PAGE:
FOLLOWING the results of the recent poll over the future of local government in Somerset, two district leaders have come together to discuss the next steps.

Leaders of Somerset West and Taunton Council (SWT) and Sedgemoor District Council (SDC) met after the non-binding poll revealed almost two thirds (65.3%) of the 111,108 votes counted, backed the two-council, Stronger Somerset proposal.

The One Somerset, single-council option - as supported by Somerset County Council - received 34.7% of the vote.

At the poll, voters were asked to choose between the two options being considered by Government to replace the existing five councils – Somerset County Council and the four districts.

The options were one council for Somerset, the One Somerset plan proposed by Somerset County Council, or a two-council solution: Eastern Somerset and Western Somerset, the plan proposed by Somerset West and Taunton Council along with the other district councils, known as Stronger Somerset.

The Secretary of State for Housing, Communities and Local Government, Robert Jenrick, will now make a decision of which proposal will get the green light.

In the meantime, Cllr Federica Smith-Roberts, leader of SWT and Cllr Duncan McGinty, leader of SDC, have begun arrangements to ensure a smooth transition, saying this will involve “closer working together as two district councils and joint working with the county council”.

“We are working to have the new councils up and running in April 2023,” said Cllr McGinty.

“While that might seem a long way off, there is an awful lot of work to do before then and we have to get cracking.”

“We will need an agreed implementation plan in just a few months’ time, so there is no time to waste,” Cllr Smith-Roberts added.

“We invite our colleagues from the county council to now join us in this important work.”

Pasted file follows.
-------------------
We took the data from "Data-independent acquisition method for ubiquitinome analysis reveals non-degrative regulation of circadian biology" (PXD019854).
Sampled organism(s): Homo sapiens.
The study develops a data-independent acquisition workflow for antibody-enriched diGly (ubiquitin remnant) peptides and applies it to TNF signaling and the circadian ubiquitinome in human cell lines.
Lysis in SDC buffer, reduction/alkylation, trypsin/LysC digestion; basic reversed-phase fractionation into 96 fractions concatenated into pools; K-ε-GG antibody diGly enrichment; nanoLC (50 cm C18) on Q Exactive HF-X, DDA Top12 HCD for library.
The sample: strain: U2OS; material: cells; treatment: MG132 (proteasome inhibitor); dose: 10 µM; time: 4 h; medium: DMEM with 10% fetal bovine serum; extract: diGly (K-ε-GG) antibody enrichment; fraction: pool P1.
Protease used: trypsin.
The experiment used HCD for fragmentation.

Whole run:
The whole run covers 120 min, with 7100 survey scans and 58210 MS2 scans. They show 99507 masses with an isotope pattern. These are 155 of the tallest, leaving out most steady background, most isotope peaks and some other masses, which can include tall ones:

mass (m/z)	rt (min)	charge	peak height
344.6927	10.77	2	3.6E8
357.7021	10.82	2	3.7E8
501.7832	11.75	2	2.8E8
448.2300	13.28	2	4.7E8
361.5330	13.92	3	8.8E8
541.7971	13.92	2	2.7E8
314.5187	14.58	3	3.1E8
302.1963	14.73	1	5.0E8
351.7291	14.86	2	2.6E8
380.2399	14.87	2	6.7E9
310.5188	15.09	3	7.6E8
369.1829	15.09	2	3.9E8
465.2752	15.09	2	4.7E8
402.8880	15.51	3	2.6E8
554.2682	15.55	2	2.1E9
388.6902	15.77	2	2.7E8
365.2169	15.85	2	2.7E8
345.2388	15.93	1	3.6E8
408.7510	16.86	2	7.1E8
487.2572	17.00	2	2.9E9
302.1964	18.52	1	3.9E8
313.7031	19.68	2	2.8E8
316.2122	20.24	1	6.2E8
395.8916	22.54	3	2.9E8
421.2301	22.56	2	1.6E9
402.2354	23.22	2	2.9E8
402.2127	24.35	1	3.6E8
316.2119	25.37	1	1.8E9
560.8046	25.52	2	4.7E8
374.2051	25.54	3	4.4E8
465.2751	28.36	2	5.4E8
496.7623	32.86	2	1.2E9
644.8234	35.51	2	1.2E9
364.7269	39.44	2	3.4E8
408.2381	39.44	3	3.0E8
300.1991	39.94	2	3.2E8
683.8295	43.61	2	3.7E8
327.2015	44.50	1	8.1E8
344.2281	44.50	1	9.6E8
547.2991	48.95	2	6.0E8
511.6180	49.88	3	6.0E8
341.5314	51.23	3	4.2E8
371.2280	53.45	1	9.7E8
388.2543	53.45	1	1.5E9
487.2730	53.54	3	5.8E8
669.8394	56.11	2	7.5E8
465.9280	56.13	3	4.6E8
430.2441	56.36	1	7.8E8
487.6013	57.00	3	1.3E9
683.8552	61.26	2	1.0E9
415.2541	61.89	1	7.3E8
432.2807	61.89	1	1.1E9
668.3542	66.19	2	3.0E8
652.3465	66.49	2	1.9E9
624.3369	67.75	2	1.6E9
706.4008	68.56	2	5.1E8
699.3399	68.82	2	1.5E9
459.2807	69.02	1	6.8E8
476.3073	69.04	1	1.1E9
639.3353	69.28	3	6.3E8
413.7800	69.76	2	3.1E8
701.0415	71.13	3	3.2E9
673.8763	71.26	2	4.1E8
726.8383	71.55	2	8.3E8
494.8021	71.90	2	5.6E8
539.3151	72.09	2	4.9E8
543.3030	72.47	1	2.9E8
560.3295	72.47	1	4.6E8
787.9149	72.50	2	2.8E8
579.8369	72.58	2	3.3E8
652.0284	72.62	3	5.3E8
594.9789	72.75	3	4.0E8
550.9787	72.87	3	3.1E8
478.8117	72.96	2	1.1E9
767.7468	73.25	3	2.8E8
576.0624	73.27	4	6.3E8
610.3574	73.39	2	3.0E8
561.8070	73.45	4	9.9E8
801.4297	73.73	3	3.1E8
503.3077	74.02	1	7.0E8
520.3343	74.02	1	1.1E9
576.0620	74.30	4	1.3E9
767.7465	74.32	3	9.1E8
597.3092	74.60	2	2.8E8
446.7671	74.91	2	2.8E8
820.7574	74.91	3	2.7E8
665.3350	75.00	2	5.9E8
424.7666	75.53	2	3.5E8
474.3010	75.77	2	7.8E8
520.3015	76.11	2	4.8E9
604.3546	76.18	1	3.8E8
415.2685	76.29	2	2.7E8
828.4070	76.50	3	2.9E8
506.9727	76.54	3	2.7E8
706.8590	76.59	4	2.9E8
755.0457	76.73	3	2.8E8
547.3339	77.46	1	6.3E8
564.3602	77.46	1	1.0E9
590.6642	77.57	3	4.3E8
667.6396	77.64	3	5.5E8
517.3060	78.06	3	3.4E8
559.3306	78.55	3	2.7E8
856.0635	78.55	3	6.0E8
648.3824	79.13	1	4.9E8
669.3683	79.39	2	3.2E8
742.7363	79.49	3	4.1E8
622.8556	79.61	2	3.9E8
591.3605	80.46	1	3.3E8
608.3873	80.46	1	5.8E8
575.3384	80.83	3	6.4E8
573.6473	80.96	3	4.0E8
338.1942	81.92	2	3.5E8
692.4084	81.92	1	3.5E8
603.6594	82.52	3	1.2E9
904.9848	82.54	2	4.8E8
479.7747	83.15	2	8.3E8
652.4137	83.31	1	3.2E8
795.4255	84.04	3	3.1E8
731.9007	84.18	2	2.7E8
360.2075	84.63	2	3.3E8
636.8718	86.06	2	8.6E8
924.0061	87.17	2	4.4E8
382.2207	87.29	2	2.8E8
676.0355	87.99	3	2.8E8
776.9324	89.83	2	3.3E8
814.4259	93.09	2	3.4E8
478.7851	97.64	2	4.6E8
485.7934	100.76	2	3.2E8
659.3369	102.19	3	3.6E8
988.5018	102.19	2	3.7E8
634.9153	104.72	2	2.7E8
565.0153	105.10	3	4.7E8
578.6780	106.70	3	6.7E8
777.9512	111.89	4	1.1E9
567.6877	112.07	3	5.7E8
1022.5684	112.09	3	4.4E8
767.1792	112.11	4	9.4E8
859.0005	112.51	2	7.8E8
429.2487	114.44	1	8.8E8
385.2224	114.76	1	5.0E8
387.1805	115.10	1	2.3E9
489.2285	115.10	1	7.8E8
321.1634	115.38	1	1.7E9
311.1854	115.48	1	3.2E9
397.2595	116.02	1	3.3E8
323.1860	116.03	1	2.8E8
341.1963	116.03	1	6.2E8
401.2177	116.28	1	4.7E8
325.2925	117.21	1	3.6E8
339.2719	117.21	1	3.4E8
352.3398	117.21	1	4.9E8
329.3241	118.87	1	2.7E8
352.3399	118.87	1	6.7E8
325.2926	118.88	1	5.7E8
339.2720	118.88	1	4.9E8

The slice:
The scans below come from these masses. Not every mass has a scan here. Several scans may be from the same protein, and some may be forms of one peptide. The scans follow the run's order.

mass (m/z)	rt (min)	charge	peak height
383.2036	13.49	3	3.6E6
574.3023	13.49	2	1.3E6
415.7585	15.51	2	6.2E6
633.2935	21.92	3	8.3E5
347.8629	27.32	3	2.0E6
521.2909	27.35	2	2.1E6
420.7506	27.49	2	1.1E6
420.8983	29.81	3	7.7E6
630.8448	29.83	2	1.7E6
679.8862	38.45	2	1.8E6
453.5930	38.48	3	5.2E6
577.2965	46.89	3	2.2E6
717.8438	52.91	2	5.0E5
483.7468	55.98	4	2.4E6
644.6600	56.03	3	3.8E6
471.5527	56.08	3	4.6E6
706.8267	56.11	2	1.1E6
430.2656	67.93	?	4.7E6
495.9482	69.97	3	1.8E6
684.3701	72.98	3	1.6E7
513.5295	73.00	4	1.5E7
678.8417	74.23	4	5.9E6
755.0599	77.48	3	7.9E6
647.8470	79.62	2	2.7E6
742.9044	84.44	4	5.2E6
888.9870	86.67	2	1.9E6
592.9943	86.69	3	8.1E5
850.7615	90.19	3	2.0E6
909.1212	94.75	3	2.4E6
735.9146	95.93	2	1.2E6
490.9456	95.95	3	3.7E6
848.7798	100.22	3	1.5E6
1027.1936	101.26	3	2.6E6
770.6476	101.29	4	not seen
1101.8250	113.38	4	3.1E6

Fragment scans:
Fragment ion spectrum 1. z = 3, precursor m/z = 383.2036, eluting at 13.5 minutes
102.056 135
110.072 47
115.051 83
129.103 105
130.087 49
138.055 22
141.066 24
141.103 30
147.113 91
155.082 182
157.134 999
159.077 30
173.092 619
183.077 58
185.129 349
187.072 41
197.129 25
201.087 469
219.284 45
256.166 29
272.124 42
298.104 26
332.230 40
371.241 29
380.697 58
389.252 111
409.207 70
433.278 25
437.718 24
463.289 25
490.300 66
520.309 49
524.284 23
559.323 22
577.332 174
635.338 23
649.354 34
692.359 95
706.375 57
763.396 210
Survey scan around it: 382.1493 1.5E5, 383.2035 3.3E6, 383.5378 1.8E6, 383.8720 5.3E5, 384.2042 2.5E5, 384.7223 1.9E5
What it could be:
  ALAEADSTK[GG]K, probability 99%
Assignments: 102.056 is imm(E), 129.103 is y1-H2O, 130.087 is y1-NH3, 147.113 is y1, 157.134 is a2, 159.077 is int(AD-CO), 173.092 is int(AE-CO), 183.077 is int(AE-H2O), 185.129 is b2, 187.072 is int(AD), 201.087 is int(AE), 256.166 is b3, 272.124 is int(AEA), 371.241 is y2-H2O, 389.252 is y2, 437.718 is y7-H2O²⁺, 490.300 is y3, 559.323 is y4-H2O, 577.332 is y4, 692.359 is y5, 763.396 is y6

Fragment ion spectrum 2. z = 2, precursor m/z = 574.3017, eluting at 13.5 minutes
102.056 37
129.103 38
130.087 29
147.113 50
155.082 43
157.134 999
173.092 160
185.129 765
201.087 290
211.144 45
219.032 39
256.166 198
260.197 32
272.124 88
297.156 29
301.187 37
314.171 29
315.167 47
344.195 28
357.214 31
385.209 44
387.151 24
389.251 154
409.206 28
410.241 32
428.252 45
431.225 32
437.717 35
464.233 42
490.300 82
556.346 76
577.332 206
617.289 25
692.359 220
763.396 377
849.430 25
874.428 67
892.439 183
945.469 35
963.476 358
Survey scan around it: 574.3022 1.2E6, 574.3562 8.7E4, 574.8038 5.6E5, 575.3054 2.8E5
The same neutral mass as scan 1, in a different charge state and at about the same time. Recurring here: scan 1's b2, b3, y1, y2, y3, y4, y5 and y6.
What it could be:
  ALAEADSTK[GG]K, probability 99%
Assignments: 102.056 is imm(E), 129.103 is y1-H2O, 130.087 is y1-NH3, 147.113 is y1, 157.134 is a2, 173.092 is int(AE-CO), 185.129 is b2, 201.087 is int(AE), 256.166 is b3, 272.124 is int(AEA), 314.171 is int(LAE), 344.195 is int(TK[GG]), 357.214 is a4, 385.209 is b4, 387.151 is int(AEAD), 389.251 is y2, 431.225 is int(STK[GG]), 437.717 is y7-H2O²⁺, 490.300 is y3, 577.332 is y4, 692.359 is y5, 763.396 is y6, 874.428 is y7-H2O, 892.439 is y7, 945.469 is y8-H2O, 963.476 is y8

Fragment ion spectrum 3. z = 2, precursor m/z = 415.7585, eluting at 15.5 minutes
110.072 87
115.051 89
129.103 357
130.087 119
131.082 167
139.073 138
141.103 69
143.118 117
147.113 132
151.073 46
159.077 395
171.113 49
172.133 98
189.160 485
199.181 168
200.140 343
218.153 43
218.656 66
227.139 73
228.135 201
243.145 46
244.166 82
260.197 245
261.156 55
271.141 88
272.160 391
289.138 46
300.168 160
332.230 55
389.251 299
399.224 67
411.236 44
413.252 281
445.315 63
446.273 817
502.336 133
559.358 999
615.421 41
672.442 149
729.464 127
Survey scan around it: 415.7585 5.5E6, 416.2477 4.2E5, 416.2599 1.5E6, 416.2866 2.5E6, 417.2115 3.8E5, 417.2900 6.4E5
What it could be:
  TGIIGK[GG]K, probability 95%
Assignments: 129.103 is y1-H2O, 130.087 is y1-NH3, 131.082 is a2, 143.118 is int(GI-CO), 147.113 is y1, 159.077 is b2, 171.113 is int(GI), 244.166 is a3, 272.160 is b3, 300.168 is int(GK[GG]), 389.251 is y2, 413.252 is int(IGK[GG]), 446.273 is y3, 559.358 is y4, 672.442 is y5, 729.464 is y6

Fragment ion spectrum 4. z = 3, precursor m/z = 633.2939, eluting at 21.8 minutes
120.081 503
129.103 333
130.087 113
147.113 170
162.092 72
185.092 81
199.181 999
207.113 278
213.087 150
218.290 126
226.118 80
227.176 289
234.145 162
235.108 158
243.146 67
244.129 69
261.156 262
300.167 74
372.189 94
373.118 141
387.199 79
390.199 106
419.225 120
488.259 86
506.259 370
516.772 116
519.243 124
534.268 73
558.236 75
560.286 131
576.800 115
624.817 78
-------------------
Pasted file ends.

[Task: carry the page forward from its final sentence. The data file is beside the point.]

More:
In response, a spokesman for Somerset County Council said: “The Secretary of State will make his decision in the next few weeks based on the three tests set out in his letter inviting proposals for LGR – any proposal must improve local government in the county, have a credible geography between 300–600,000 population and command a good deal of local support in the round.

“We are confident that our proposal fully meets these three tests.

“The district councils’ deeply flawed and biased poll was widely condemned including by the Secretary of State who will be making the final decision.

“Three quarters of Somerset residents did not participate and we call on the district councils to publicly pledge they will abide by the Secretary of State’s decision and work together for the good of all of Somerset.

“We have been working on detailed implementation plans for several months and continue to do so.

“We look forward to working with our colleagues in the district councils, wider town and parish council sector and partners to deliver our One Somerset proposal should it be chosen by the Secretary of State.”

Robert Jenrick's decision on the future of local government in Somerset is due before the summer Parliamentary recess on July 22.